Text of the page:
posted on May, 11 2003 @ 09:53 AM
I saw a very interesting program on the History Channel this weekend that proved a point I had attempted to put forth in other threads (notably the
thread regarding new combat weapons being better, and I am still waiting for proof of the new generation weapons superiority over what we had 50 years
ago): That point being, if it ain't broke, dont fix it!
This point revolves around some of the oldest construction technology that humans possess: Nails.
The first iron/steel nails were hand forged and were of square cross section with a wedge shaped point. Because they were hand forged, there were
relatively expensive and time consuming to fabricate.
On the face of it, it seems like a lot of work to make something you are only going to pound into a couple of pieces of wood to join them together,
but considering that it was the first true method of constructing buildings, it was pretty high tech at the time when they were first used.
Modern nails are much cheaper and much more quickly mass produced. In modern nail manufacture, a spool of heavy guage steel wire is unwound, and fed
through a hole. As the tip of the wire protrudes through the hole, a hydraulic hammer smashes the tip, flattening it, forming the nail head. The wire
continues to feed through the hole until the desired length is reached, then hydraulic snippers cut it and grind the needle shaped tip on all in one
step. A single nail machine can manufacture more than 1000 nails a minute.
OK, you say, that is a technological improvement, going from one at a time hand forging to automated mass production. That is true.
But how well do they compare in terms of performance? Here, it gets interesting.
When you look at the mechanics of how nails actually work at holding wood together, the two different nails work very differently. The modern round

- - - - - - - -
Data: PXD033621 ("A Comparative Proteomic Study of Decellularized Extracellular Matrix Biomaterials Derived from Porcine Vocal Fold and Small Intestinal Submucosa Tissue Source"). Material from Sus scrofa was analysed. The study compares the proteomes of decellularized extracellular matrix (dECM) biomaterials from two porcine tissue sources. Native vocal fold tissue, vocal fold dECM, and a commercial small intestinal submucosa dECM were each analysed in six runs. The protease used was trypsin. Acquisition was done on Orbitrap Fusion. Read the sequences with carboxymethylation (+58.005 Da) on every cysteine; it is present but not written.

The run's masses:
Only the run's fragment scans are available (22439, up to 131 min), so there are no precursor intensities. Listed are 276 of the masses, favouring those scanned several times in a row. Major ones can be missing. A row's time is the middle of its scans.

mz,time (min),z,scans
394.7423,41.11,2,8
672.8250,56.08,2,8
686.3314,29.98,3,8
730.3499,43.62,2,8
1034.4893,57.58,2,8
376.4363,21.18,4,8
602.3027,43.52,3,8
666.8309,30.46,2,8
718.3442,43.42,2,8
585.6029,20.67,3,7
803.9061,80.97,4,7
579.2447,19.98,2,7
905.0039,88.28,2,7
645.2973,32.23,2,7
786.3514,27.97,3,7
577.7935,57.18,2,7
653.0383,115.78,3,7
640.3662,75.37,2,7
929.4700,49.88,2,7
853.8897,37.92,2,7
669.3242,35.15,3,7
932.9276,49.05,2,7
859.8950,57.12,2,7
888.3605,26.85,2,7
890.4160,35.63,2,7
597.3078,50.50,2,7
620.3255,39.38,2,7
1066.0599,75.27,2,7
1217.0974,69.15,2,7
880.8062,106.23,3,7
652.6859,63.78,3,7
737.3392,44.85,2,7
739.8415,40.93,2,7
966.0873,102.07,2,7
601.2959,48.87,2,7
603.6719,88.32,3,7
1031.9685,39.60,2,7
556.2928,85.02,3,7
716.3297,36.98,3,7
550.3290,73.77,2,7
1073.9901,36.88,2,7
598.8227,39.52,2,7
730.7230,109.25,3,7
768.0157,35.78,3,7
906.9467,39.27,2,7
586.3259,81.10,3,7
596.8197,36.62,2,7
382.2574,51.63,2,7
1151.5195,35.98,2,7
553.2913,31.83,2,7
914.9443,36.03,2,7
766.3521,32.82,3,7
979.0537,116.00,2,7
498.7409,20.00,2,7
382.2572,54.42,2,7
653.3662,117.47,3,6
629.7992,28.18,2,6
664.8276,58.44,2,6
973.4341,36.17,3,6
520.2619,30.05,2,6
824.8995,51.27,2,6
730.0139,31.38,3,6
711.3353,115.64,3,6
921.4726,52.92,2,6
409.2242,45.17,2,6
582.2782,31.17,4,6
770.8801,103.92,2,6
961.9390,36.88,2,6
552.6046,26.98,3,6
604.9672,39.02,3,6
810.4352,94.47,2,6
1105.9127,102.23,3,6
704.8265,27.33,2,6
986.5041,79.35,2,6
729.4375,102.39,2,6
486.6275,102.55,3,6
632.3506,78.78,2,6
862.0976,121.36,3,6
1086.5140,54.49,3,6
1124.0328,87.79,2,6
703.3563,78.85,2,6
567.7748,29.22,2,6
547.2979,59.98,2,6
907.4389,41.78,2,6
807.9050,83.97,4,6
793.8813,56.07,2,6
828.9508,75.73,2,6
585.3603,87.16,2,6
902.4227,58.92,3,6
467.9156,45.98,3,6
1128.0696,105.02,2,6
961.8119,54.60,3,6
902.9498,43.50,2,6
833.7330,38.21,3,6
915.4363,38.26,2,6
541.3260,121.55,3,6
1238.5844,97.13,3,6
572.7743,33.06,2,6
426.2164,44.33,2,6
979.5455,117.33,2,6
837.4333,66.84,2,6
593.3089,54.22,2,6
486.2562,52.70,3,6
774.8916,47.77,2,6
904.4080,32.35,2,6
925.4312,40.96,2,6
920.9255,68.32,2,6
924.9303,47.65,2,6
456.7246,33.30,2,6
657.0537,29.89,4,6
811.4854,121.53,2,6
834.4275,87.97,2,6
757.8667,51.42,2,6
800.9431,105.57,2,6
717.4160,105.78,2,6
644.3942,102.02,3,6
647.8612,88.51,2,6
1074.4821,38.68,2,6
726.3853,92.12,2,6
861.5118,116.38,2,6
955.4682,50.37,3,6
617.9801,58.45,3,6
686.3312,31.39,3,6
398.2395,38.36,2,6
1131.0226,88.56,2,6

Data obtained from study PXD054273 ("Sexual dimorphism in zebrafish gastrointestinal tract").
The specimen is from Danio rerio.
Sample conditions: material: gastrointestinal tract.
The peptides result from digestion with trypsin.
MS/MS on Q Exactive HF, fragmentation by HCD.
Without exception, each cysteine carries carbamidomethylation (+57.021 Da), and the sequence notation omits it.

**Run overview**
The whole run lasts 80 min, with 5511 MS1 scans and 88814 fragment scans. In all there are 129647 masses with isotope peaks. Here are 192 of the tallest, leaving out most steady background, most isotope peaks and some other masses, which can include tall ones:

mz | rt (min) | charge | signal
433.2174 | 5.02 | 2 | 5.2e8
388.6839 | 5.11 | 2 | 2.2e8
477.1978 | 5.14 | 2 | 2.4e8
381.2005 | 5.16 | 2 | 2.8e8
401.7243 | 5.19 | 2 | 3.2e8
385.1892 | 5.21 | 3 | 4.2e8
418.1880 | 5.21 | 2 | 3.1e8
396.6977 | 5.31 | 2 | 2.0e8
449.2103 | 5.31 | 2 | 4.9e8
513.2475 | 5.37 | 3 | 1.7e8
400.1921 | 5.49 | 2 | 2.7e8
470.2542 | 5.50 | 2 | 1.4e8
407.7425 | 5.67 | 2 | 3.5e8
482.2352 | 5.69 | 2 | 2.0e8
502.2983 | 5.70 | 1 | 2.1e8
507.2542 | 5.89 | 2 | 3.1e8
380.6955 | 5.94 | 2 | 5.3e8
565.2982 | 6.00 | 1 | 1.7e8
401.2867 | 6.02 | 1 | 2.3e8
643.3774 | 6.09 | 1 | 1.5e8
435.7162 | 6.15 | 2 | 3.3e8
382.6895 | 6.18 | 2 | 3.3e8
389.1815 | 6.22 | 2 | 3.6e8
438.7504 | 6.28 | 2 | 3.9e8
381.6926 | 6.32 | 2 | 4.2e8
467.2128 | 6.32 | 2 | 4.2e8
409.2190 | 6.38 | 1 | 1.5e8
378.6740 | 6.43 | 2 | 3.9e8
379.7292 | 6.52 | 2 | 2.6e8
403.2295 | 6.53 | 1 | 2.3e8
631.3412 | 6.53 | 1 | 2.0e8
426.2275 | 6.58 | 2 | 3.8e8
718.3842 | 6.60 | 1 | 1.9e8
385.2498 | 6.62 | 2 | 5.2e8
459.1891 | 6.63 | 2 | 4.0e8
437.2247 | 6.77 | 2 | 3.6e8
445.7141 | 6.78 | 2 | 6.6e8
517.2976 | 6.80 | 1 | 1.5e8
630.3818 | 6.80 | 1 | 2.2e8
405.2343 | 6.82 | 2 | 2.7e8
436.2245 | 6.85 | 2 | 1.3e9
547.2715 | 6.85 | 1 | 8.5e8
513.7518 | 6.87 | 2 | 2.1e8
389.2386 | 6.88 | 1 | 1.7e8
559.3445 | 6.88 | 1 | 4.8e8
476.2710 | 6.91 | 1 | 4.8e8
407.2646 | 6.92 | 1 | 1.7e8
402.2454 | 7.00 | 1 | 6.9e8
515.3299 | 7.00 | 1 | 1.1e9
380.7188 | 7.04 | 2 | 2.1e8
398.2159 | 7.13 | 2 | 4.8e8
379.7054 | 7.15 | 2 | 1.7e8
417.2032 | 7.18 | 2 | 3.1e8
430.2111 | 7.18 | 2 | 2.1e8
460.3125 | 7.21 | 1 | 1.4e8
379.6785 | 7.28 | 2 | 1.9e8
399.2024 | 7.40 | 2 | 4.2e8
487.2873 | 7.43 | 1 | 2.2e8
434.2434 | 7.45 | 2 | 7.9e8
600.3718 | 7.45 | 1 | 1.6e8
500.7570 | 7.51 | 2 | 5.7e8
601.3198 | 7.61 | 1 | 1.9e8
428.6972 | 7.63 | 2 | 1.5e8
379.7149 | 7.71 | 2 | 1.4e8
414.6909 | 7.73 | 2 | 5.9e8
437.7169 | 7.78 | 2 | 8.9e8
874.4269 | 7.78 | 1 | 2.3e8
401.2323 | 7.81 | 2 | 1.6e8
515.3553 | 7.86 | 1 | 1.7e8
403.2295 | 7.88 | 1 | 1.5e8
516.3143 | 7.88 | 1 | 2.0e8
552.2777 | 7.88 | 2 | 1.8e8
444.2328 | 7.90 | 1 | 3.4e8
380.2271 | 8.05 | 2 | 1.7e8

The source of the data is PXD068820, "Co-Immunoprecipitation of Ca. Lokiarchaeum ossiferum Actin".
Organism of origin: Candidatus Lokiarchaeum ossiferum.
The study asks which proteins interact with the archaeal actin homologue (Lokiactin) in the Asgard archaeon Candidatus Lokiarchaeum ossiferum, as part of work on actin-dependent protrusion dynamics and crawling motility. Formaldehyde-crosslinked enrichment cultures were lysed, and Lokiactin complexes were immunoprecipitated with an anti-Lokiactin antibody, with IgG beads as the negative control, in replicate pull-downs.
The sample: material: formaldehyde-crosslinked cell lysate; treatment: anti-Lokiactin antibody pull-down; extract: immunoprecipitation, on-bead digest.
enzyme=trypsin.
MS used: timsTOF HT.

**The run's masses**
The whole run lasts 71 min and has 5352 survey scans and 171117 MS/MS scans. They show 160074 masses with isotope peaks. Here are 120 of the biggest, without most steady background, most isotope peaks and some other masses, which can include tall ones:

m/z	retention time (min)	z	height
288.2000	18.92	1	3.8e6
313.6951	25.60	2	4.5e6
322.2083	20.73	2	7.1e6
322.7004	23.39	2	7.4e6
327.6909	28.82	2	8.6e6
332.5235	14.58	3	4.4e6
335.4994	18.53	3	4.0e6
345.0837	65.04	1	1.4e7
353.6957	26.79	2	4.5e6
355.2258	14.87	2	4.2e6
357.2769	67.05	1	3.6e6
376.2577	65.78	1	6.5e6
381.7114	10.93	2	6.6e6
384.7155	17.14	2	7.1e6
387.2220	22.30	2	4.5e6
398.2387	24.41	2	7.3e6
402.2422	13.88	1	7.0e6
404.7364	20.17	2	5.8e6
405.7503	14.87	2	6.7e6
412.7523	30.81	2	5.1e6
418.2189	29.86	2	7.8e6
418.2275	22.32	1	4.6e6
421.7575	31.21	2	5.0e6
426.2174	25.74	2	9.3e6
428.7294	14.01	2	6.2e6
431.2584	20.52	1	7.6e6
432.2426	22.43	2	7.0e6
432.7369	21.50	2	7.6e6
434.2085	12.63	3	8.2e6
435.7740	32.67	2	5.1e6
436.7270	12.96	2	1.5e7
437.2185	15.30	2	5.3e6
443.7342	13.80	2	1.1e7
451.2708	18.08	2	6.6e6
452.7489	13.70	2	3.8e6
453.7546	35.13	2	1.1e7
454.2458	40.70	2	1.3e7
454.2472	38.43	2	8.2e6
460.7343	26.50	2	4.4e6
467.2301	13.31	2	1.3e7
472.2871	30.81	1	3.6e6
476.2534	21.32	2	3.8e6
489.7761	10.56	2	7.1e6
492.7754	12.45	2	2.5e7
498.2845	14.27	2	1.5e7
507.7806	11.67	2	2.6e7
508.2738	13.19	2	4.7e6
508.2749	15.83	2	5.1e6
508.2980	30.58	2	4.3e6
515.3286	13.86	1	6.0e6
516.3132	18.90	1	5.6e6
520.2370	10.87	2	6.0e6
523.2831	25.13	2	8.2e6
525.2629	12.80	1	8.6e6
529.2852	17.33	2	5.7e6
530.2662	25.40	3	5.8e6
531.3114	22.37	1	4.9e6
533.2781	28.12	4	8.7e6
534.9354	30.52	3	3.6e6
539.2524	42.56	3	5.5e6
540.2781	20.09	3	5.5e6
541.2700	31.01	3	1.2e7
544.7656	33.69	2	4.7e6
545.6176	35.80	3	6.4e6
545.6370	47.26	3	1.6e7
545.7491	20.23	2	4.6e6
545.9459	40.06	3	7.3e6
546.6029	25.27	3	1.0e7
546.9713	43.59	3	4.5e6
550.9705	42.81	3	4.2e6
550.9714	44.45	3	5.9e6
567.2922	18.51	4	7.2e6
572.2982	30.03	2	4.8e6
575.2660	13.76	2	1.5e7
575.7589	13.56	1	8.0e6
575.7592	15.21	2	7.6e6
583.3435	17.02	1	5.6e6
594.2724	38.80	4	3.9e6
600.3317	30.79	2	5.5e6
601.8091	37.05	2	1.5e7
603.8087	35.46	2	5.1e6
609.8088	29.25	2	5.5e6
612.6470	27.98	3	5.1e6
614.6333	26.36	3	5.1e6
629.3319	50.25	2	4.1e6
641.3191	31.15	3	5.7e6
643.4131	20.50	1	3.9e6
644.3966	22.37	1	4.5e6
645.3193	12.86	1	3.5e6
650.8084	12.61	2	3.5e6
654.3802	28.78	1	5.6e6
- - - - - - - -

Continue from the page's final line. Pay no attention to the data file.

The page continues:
nail, with its needle shaped tip essentially pushes the wood fibers apart and forces itself between the wood grain. The wood fibers attempt to regain
original shape and orientation, and compress on the nail at right angles to the direction of the wood grain. The nails holding strength comes from the
friction exerted by the wood fibers on the sides of the nail, which turns out to be around 45% to 55% of the total surface area of the round nail.
The hand forged square nails of old, with thier wedge shaped point actually penetrates and cuts the wood fiber. As it is driven, the wood fibers not
only compress on it at right angles to the wood grain as above, the broken wood fibers expand longitudinally and compress on the nail parrallel to the
wood grain, exerting compressive friction on all 4 sides, 100% of the available surface area. Also, considering that a square nail of the same
diameter as a round nail has an additional 25% surface area, the holding power of a nail manufactured almost 200 years ago is actually 2.5X greater
than that of the same sized nail manufactured today.
Just because its high tech doesnt mean it gets the job done any better (and quite frequently not as well as) the old technology.